In post-Katrina New Orleans, recovery efforts are sluggish and many people are still homeless. Volunteers are as important now as ever.
Ten women from across the country heeded the call and arrived on October 10 for a five-day mission visit to New Orleans. It just so happened that these volunteers are married to Episcopal bishops.
While in town, the women focused on three programs that the Episcopal Diocese of Louisiana and its Office of Disaster Response (ODR) have implemented to help the city in its recovery.
When the City of New Orleans flooded, more than three-fourths of the homes in the city flooded. Many homeowners hope to repair or rebuild their homes but before this can be done, everything must be removed from the residence, salvageable or not. The house must then be stripped to the bare studs to remove mold and grime left by the flood waters.
Some of the bishops' spouses gutted houses in the neighborhoods of Gentilly, Arabi and the upper and lower Ninth Ward. One of the residences where the women volunteered was the home of an elderly couple. Not much work had been done to the home. Most of the couple's possessions had not been removed yet. The women were able to help the husband and wife by carefully removing their possessions before demolishing walls and removing cabinets.
The real ministry was not just the physical labor they contributed but the compassion the volunteers were able to offer the couple as they helped them sort through their belongings. Before ruined items were taken out to the street, the bishops' wives listened to the stories behind each personal treasure. The women helped the couple cope with the loss of their lifetime's worth of belongings. Fortunately, some items were able to be rescued and will be able to be restored.
With the help of volunteers from all over the country, such as this group of bishops' wives, approximately 400 homes have been gutted to date through the ODR. The office has a waiting list of persons whose homes are in need of gutting.
Mobile Respite Care Unit
In the lower Ninth Ward destruction stretches for miles in every direction. Hope is measured by the return of potable tap water, which was restored only three weeks ago, or the return of a traffic light which had been dormant for more than year.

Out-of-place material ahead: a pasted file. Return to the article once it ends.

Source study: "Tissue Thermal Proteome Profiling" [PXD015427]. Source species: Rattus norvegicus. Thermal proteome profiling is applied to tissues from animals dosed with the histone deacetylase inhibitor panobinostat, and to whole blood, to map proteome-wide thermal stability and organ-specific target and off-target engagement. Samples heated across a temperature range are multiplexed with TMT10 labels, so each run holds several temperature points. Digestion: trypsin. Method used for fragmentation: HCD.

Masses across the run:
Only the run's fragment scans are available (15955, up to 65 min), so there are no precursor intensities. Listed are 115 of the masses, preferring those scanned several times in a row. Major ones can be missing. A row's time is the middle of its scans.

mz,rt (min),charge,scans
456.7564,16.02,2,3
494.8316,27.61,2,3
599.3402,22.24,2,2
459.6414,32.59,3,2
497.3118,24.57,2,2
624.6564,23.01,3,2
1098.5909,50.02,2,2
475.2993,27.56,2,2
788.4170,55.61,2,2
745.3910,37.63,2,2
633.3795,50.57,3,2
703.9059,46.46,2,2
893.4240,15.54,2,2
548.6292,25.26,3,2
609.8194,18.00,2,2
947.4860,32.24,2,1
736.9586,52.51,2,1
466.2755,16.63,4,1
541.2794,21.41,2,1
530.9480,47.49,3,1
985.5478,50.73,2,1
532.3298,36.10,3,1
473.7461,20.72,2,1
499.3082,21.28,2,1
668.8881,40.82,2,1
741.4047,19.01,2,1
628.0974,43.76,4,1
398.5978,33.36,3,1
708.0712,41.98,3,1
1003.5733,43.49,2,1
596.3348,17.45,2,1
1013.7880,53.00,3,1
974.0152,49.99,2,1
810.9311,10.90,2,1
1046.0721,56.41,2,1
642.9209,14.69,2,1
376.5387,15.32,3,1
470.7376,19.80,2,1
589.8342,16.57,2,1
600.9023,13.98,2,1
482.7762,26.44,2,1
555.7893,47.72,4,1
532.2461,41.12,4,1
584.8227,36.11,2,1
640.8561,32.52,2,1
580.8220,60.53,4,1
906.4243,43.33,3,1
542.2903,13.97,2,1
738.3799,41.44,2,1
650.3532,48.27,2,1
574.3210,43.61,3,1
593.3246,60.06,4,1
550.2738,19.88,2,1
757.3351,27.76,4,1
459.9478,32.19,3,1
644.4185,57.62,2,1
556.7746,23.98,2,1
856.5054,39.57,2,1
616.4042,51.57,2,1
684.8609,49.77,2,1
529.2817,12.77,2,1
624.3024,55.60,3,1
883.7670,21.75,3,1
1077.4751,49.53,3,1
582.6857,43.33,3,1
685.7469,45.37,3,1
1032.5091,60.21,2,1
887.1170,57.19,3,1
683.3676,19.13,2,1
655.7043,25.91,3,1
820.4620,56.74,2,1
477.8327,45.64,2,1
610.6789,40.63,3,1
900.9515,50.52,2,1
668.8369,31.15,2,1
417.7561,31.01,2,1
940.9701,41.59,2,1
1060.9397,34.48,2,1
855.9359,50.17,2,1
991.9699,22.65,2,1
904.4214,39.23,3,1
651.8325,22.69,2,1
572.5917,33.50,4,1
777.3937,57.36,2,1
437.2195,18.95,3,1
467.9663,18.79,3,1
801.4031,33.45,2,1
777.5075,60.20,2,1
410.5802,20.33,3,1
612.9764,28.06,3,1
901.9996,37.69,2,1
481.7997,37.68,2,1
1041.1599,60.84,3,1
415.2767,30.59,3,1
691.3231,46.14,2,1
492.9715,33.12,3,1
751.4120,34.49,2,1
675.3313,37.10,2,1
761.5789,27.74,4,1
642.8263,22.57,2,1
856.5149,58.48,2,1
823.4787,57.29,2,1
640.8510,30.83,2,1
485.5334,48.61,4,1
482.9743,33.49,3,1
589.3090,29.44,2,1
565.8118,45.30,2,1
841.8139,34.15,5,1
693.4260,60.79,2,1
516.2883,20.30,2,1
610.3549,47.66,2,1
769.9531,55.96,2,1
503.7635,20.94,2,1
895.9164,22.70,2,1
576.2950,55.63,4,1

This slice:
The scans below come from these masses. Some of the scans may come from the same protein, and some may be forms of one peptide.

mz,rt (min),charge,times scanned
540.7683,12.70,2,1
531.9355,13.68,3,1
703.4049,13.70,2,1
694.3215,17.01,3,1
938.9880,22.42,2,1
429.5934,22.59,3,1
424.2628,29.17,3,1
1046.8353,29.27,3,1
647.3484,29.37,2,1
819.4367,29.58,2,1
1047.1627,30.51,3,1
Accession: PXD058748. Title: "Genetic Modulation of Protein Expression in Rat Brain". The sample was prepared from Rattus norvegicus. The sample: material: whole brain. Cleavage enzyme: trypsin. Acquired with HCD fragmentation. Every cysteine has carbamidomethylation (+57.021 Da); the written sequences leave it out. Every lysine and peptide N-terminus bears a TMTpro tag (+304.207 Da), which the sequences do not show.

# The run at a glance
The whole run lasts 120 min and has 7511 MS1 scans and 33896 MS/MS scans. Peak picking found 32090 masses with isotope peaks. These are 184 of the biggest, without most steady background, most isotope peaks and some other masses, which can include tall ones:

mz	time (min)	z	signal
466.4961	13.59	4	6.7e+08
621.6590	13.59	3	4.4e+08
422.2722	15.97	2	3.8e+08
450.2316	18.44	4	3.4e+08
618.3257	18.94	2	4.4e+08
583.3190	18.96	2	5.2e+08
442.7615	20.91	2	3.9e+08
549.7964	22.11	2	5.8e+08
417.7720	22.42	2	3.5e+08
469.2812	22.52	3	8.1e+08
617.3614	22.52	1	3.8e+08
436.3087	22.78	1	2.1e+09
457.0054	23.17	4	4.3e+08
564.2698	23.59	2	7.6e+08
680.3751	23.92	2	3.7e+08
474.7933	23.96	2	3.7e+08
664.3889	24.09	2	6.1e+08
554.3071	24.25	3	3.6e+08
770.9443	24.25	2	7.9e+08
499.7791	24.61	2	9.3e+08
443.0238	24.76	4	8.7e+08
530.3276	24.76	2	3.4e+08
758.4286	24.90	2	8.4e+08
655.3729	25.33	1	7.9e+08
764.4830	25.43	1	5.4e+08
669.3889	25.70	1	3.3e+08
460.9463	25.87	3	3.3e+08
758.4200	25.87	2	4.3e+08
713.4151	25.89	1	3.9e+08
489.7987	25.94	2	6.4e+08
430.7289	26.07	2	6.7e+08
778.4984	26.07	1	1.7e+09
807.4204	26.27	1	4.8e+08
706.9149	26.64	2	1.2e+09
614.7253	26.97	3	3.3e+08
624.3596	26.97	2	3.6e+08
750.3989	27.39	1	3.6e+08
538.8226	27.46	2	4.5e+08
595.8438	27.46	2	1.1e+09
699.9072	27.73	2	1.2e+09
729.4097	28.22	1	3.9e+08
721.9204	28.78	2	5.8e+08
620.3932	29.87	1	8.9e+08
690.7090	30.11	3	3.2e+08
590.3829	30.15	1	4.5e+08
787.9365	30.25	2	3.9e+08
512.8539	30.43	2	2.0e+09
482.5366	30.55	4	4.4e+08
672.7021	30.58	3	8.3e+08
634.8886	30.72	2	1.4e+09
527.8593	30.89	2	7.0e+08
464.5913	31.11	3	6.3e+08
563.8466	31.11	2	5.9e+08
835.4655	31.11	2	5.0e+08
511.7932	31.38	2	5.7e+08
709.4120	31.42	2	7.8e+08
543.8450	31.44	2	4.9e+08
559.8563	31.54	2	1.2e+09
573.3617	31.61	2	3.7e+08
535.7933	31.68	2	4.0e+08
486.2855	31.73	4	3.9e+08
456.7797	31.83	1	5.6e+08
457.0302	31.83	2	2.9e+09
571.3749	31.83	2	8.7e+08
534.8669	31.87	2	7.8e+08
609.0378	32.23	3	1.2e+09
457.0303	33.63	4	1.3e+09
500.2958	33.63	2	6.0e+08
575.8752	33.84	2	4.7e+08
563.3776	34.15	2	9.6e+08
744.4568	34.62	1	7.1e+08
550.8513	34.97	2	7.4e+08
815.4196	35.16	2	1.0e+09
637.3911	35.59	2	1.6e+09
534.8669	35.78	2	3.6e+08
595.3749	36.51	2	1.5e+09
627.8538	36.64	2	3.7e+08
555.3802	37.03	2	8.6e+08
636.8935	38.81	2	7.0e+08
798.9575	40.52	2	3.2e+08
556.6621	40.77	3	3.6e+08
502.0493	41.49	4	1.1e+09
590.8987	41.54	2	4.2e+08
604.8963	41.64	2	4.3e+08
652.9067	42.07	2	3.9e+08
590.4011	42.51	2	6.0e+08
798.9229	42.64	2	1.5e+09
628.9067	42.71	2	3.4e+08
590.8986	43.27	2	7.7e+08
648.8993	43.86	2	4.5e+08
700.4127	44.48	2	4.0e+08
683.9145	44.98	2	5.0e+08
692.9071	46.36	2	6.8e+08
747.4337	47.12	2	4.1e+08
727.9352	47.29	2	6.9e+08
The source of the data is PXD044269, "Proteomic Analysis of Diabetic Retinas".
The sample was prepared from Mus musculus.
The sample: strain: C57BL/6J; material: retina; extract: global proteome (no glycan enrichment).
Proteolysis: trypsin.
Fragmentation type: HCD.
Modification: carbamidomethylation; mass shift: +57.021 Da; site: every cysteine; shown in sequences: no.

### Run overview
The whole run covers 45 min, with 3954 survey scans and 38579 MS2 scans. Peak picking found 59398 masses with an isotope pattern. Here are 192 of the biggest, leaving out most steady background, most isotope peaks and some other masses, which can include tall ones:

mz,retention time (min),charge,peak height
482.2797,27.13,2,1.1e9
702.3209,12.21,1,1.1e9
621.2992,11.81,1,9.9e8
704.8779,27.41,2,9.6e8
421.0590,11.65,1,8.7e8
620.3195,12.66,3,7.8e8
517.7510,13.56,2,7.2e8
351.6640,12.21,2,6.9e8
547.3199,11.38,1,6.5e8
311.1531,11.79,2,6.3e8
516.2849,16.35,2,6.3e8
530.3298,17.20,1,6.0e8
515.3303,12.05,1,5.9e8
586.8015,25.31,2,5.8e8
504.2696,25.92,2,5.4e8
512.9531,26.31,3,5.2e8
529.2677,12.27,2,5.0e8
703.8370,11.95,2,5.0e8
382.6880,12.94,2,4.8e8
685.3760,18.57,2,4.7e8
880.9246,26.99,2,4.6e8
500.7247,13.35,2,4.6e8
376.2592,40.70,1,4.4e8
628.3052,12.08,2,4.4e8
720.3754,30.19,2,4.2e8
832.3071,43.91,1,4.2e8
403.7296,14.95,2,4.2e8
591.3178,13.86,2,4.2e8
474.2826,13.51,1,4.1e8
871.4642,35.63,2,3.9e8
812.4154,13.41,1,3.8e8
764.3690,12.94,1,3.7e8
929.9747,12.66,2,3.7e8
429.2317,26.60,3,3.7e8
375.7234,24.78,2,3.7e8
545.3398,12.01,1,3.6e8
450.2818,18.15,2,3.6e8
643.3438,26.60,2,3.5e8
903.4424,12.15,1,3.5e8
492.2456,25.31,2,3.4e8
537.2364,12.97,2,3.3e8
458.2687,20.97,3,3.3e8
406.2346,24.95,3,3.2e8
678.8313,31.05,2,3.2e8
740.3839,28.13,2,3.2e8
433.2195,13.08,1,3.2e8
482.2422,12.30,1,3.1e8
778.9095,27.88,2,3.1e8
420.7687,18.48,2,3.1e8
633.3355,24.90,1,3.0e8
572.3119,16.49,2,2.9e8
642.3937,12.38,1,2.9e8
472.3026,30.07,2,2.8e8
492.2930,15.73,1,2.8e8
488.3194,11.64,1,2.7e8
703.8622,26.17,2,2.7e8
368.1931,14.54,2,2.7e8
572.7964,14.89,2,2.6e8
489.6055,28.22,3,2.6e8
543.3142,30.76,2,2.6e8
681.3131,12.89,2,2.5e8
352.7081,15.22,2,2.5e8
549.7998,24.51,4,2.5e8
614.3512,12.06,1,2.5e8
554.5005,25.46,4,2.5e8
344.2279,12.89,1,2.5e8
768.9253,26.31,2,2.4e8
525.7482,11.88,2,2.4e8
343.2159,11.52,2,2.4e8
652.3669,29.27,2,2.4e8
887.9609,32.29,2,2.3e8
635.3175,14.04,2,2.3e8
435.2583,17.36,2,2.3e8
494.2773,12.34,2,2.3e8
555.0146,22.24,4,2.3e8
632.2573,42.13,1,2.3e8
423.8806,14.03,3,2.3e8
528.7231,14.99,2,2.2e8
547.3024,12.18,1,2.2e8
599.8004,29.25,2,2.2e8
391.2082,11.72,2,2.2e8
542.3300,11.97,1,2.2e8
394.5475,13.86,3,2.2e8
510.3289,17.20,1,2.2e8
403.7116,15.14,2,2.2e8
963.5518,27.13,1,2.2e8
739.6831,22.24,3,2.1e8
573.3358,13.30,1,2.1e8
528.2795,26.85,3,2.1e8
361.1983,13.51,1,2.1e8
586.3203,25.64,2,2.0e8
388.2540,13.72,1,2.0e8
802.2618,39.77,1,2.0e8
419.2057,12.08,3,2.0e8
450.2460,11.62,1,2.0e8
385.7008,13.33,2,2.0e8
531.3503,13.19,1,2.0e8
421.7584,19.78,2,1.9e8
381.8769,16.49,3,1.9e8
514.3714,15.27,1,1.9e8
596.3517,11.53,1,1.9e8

The diocese's Mobile Respite Care Unit (MRCU) sets up every week at a busy intersection in the lower Ninth Ward to meet that community's needs. The MRCU, and the volunteers who serve with it, minister to the people of the area by offering pastoral care and the distribution of goods such as toiletries, snacks, cleaning supplies and other products.
A line of people had formed in front of the MRCU waiting to get supplies when the bishops' wives arrived to help. An equally impressive line was waiting for medical help from St. Anna's Mobile Medical Mission which was parked nearby in the lot across from a boarded-up Walgreen's. A city bus pulled up and everyone got off the bus to get supplies, including the bus driver, before continuing on their route.
It was an average day, assured Deacons Quinn Bates and Mike Hackett, who supervise and drive the MRCU. The bishops' spouses handed out Ramen noodles, Vienna sausages, toilet paper and water.
"I am grateful to my diocese for enabling me to do this," said Annie vonRosenburg from the Diocese of East Tennessee. "I have been waiting for a chance to do this for a year."
When asked if the Ninth Ward was anything like she expected it would be, vonRosenburg replied: "I was not prepared when I came over the bridge. We call it the ‘Oh-my-God bridge.' When you come over it, you just say, ‘Oh my God.'"
She was referring to the St. Claude Bridge over the Industrial Canal that crosses into the beleaguered lower Ninth Ward.
The women brought gifts to be handed out at the distribution site -- a collection of books to help replace those lost in the flood waters and several boxes of toys.
Since its inception, to date 45,302 people have been served from the Mobile Respite Care Unit.
On Thursday and Friday of every week, St. George's Church opens its doors to feed the public in uptown New Orleans. All people are welcome for a free dinner and occasionally a musician or two. Following the meals at the café, a service is held for the volunteers to reflect on the work they have done.
At noon, several bishops' spouses were in the kitchen of St. George's to begin the supper chores for the coming evening. Pealing away layers of cabbage, the women worked to prepare some 150 dishes of food for the café's nightly meal. The women stayed through the night to serve the food and to clean up afterwards.
The spouses had discussed coming to New Orleans shortly after Hurricane Katrina struck when the House of Bishops met in Puerto Rico last year. The buzz began from there and grew until this past June's General Convention in Columbus, Ohio, where there was a sign-up sheet for anyone interested in making the journey to the Crescent City.
The mission to New Orleans was not the first service trip the bishops' spouses have taken together. The group has been to Honduras twice, where they built schools, houses, and septic systems. Immediately following Hurricane Katrina, several spouses went to Mississippi to help in their relief effort.
The spouses who made the trip to Louisiana were: Ann Vest of Southern Virginia, Anne Labat-Gepert of Western Michigan, Karlah Gibbs of Michigan, Kate Smith of Connecticut, Marilyn Jelinek of Minnesota, Annie vonRosenburg of East Tennessee, Virginia McDonald of Alaska, Pat High of Texas, Hyde Tennis of Seattle and Kit Bainbridge of Idaho.